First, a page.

Hi, re the Solar Reserve proposal, the way the storage works as far as I understand it, during a day that receives the design level of direct normal irradiance (DNI) the plant can run at the design capacity of 110MW. The heat energy directed by the heliostats to the tower receiver heats a fluid (molten salt) that is stored in a large hot tank, and then drawn off from that through a steam generator heat exchanger. At design DNI, the amount of hot salt drawn off through the steam generator is less than that heated up by the sun via heliostats /receiver, so that level in the hot salt tank is building up during the day, whilst still producing 110 MW. When the sun goes down and no further heat is able to be added to the salt, there is enough volume in the hot salt tank to keep drawing it off through the steam generator to enable a further 8 hours (in the specific Solar Reserve proposal for Port Augusta) operation at the full load of 110 MW. Hence 8 x 110 MW = 880 MWh. The 8 hours can be longer at lesser output, but still 880 MWh). On days where there is less than design DNI, less output, and within parameters the operators can decide how much of the available heat is directed to make how much power, and if any is stored.
      A good analogy is like a bathtub, with a tap to fill it and an outlet tap. The inlet tap lets water in faster than it can be let out, so the bath starts empty and a supply is being drawn off all the time (unless outlet tap is turned off), but because water comes in faster from the inlet tab the level in the bathtub still rises, so when the hot inlet water runs out the inlet tap is turned off, but the water will still run out of the outlet tap. Of course in a more accurate analogy both inlet and outlet taps are controllable and the operator decides how / when he wants to use the total available hot water.

      • solarguy 2 years ago

        Ah, thanks Garry, I was hoping it would work that way, as what reading I’ve done on the subject was pointing to that, but just didn’t spell it out.
        Your explanation was excellent. Cheers.

    • barrie harrop 2 years ago

      But the Zen system is American .
      A small SW outfit.
      http://www.greensmithenergy.com/

    • Jon 2 years ago

      Price for SolarReserve plant is c. $650m. They’re out of the money compared to PV & battery and probably even gas peakers

  3. trackdaze 2 years ago

    If SA play their cards right they might fill the vehicle manufacring void with a 21st century vehicle assembly line and or a gigafactory!

    • barrie harrop 2 years ago

      If the cards are played well.
      Now the Sth Aust Premier and PM of Australia is dealing one to one with Musk, it’s a Thomas Playford moment for the Premier, “think big”—let’s say the State sets up Sustainable Energy Bond to fund 250,000 households with Tesla solar /battery over the next 3-5 years on favourable pricing and terms.
      In return Musk sets up his National HQ in Sth Aust for this venture and promises 10,000 new jobs in this period.
      Such a plan would be the single largest deployment of solar/battery in the world—in a State blessed with one of the best solar penetrations in the World.
      Such a plan would give Sth Aust world leadership in sustainable energy production and a secure grid.

    • solarguy 2 years ago

      Don’t get me excited! Tantalizing isn’t!

    • Rod 2 years ago

      In a perfect world we would be utilising the defunct Toyota and Holden factories in SA to retrofit ICE vehicles into EVs

      • Ian Mclaughlin 2 years ago

        Just been sitting on the front veranda saying I wonder how long it will be before I can buy an EV retrofit kit for my Ford Territory!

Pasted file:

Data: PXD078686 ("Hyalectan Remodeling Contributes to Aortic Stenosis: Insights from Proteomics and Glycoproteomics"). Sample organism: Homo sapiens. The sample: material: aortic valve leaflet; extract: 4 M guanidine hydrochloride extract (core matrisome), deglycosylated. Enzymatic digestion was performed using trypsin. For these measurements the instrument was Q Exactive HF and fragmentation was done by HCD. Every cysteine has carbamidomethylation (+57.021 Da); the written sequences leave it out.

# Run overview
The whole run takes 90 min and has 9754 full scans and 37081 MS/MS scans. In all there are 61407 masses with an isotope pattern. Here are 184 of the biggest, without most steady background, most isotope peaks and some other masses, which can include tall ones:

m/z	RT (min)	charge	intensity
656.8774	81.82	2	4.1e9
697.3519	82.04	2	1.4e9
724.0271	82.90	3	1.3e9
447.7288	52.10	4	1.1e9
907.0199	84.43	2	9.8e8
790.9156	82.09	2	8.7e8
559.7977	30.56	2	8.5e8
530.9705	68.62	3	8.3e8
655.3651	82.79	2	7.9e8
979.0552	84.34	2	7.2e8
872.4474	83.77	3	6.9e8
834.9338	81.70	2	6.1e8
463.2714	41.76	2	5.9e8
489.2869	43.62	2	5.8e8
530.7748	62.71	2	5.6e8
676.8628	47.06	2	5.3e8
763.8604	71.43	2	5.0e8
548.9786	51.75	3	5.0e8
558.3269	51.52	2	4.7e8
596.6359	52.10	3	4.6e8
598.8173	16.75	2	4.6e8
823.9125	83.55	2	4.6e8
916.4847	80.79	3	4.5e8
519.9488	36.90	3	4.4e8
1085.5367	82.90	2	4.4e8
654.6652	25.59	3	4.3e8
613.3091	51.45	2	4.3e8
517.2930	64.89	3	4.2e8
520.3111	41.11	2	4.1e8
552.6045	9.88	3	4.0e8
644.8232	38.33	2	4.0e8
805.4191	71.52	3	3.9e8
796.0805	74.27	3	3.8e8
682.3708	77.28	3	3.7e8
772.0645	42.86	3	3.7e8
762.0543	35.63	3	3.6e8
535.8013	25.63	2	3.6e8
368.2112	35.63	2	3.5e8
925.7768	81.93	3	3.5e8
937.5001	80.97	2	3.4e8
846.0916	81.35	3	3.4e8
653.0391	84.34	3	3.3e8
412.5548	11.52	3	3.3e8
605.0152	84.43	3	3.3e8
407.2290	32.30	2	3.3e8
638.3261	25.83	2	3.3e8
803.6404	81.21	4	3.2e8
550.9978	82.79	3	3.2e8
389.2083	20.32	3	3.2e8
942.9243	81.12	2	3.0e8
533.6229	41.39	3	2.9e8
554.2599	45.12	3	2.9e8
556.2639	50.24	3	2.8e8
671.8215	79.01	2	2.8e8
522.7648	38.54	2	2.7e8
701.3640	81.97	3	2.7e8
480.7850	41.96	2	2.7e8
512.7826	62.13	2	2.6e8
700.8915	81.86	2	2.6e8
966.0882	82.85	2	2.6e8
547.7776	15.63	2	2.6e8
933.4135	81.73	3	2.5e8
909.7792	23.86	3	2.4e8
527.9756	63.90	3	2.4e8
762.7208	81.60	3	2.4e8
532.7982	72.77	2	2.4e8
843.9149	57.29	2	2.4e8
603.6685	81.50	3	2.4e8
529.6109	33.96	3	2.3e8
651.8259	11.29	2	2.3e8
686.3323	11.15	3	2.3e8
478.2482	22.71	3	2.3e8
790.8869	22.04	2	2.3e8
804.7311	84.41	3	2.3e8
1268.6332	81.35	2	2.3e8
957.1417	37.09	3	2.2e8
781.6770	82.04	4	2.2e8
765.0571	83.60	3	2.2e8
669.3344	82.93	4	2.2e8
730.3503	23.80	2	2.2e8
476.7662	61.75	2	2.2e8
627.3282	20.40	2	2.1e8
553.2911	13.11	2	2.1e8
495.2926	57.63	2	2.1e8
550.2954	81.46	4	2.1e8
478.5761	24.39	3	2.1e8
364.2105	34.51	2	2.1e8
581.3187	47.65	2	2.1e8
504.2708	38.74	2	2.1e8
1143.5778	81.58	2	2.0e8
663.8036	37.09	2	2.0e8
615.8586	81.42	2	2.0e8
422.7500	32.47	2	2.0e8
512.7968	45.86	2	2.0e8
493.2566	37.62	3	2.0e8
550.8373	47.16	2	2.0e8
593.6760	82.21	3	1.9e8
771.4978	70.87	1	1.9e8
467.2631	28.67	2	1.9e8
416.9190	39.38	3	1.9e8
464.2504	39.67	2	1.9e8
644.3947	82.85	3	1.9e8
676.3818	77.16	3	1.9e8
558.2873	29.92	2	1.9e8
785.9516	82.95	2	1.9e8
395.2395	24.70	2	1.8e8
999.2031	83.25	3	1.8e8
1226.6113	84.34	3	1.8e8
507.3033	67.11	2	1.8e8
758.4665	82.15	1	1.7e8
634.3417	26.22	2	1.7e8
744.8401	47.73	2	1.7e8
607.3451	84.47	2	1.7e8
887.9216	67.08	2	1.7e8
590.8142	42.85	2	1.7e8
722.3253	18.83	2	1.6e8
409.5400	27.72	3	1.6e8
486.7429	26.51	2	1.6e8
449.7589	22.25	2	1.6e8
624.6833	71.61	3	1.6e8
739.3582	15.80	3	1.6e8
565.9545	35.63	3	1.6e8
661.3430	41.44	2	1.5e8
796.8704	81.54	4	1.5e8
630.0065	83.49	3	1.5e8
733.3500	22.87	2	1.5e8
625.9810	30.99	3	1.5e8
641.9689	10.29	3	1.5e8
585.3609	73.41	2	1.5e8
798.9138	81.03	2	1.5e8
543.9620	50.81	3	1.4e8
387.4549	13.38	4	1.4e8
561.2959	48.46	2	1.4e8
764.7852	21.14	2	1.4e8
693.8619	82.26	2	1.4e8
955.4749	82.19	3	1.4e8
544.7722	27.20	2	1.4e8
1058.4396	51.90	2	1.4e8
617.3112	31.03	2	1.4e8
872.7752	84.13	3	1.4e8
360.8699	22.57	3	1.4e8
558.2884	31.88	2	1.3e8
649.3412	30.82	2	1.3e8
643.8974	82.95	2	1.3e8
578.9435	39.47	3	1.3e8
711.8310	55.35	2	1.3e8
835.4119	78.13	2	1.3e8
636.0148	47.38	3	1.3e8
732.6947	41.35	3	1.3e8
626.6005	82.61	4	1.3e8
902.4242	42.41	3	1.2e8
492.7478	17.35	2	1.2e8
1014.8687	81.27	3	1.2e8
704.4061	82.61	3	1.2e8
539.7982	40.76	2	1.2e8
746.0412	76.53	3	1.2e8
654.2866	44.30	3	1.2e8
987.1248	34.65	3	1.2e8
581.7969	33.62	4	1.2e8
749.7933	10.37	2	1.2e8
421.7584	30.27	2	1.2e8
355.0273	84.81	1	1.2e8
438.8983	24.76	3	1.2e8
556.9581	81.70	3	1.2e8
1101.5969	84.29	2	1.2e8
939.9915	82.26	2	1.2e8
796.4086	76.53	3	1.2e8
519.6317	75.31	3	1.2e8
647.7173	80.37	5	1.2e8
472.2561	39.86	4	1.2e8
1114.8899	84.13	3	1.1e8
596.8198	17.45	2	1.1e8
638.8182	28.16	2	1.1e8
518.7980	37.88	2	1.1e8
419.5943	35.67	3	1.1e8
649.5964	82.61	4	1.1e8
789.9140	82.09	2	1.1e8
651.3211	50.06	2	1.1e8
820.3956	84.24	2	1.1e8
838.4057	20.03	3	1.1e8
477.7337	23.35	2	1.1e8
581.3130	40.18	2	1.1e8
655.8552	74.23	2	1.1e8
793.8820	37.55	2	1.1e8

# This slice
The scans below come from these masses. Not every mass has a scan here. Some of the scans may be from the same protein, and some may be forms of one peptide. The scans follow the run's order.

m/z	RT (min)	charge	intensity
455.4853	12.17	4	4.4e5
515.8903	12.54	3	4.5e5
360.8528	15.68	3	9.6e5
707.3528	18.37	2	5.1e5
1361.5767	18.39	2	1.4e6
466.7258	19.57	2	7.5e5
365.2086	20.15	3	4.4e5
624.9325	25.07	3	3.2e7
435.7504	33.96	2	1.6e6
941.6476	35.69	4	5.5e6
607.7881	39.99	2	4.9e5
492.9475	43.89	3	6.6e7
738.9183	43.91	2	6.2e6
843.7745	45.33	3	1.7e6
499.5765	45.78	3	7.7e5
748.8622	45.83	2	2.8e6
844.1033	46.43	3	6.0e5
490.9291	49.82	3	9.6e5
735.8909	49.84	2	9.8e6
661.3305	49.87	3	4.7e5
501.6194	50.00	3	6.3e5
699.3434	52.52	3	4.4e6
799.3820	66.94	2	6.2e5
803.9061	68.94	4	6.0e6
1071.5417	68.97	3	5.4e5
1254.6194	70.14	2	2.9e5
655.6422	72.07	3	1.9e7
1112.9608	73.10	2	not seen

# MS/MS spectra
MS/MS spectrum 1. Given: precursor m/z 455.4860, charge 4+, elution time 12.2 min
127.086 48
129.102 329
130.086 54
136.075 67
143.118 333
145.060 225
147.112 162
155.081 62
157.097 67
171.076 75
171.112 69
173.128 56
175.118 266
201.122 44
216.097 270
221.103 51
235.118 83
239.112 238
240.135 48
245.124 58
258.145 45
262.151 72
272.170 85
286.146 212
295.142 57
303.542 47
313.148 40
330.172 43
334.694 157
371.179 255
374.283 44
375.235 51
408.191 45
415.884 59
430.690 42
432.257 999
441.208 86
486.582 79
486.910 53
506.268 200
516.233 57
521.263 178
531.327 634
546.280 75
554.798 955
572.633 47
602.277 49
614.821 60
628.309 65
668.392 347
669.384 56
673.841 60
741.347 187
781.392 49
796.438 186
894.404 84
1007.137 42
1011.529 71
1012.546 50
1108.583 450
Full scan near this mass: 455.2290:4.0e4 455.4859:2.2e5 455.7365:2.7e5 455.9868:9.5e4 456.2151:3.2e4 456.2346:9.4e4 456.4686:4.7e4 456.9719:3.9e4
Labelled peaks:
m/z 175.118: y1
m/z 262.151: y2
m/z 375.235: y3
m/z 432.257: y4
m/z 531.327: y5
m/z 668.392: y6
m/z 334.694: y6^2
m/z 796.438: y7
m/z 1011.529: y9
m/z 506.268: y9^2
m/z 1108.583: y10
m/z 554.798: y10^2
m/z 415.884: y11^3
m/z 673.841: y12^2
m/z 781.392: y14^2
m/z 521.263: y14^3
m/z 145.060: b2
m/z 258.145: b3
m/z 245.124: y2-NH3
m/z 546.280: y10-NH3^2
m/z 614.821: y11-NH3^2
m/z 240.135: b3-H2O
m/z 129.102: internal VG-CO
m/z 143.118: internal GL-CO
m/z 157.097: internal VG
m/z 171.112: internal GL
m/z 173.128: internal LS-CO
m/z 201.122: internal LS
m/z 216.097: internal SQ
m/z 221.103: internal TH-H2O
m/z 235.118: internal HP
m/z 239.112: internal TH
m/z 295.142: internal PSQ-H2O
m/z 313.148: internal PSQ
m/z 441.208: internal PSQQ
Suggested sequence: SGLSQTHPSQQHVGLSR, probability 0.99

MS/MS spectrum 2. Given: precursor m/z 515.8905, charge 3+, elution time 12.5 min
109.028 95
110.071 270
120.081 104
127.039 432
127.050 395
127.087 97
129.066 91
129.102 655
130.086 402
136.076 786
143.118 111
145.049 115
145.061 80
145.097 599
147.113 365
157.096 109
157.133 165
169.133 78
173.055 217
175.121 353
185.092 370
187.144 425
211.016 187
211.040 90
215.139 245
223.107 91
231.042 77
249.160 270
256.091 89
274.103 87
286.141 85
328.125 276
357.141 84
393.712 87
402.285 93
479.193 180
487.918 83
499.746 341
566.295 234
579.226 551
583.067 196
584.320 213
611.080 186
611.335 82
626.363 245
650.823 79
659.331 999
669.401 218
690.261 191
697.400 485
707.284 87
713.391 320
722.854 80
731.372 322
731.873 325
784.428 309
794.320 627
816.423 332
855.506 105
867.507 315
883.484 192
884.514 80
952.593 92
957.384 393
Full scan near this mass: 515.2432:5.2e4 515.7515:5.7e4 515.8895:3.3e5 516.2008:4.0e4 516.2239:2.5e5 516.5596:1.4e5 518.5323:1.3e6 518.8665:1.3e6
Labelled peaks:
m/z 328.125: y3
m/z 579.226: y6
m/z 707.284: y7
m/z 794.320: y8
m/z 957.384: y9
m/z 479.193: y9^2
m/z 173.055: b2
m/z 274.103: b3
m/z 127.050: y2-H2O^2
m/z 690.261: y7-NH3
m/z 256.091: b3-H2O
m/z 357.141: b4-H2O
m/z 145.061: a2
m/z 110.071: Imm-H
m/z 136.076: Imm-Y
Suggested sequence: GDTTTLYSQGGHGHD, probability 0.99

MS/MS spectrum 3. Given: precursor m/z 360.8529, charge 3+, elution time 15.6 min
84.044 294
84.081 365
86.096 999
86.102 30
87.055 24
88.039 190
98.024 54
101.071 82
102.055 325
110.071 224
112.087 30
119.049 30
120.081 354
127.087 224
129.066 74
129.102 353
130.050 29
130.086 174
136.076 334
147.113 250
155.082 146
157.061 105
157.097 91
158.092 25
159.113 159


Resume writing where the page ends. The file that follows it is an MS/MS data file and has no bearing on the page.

• Ian 2 years ago

          So many nice threads on this article, the basic chassis of an electric vehicle like the Tesla’s models contains most of the ‘guts’ the wheel/suspension/brake assemblies, the battery pack and the electric motor. The fancy shape, cabin and electronic dash just sits on top of this. In the future for a given chassis, there may be a number of ‘skins’ that can be fitted. Sporty convertible, chunky SUV, family station wagon, just go to the skin exchange and take your pick. Australia may even build their own Chassis assemblies and buy in the designer skins. For a car package you might buy three skins and two chassis. Or if the batteries get tired you might just swap out the chassis and keep your favourite skin.

          • Ian Mclaughlin 2 years ago

            The possibilities are fascinating.

        • Rod 2 years ago

          If it’s one of the early petrol ones with as bad as 17L/100 km, I’ll bet you are keen to electrify.
          No, if the retrofitting of ICE vehicles is to take off, someone will need to provide a kit to suit a mass produced, smallish car like the Ford Fiesta.
          Resale value in Oz now is awful and most of these are worthless after a couple of years.

          • Ian Mclaughlin 2 years ago

            No it’s a 2015 petrol one which uses less than 10ltr/100km and less than 15ltr/100km towing a 1500kg caravan. It’s my 3rd Territory my 1st in 2004 only used anywhere near 17ltr/100km when towing a caravan. People don’t know how to drive the Territory for economy it has an adaptive gearbox so if you drive for economy it changes the shift pattern drastically. However I can see retro-fitting being a job creator for all the unemployed mechanics when almost no maintenance EV’s take over!

          • Rod 2 years ago

            Yep, seems to be missed in all the hype that a major benefit of EVs is little maintenance.
            My XR5 gets 10ltr/100 these days so you are doing well.

          • Ian Mclaughlin 2 years ago

            I have to admit that I live in a near country area to Adelaide so don’t do much CBD driving but consumption only goes up to 11-12 when I do stay in Adelaide.

  4. Gary Rowbottom 2 years ago

    I like the way you are thinking Giles! It should be a multi-part answer (not sure that tomorrow’s announcement will cover more then the more immediate actions, but we will soon find out.

  5. David McKay 2 years ago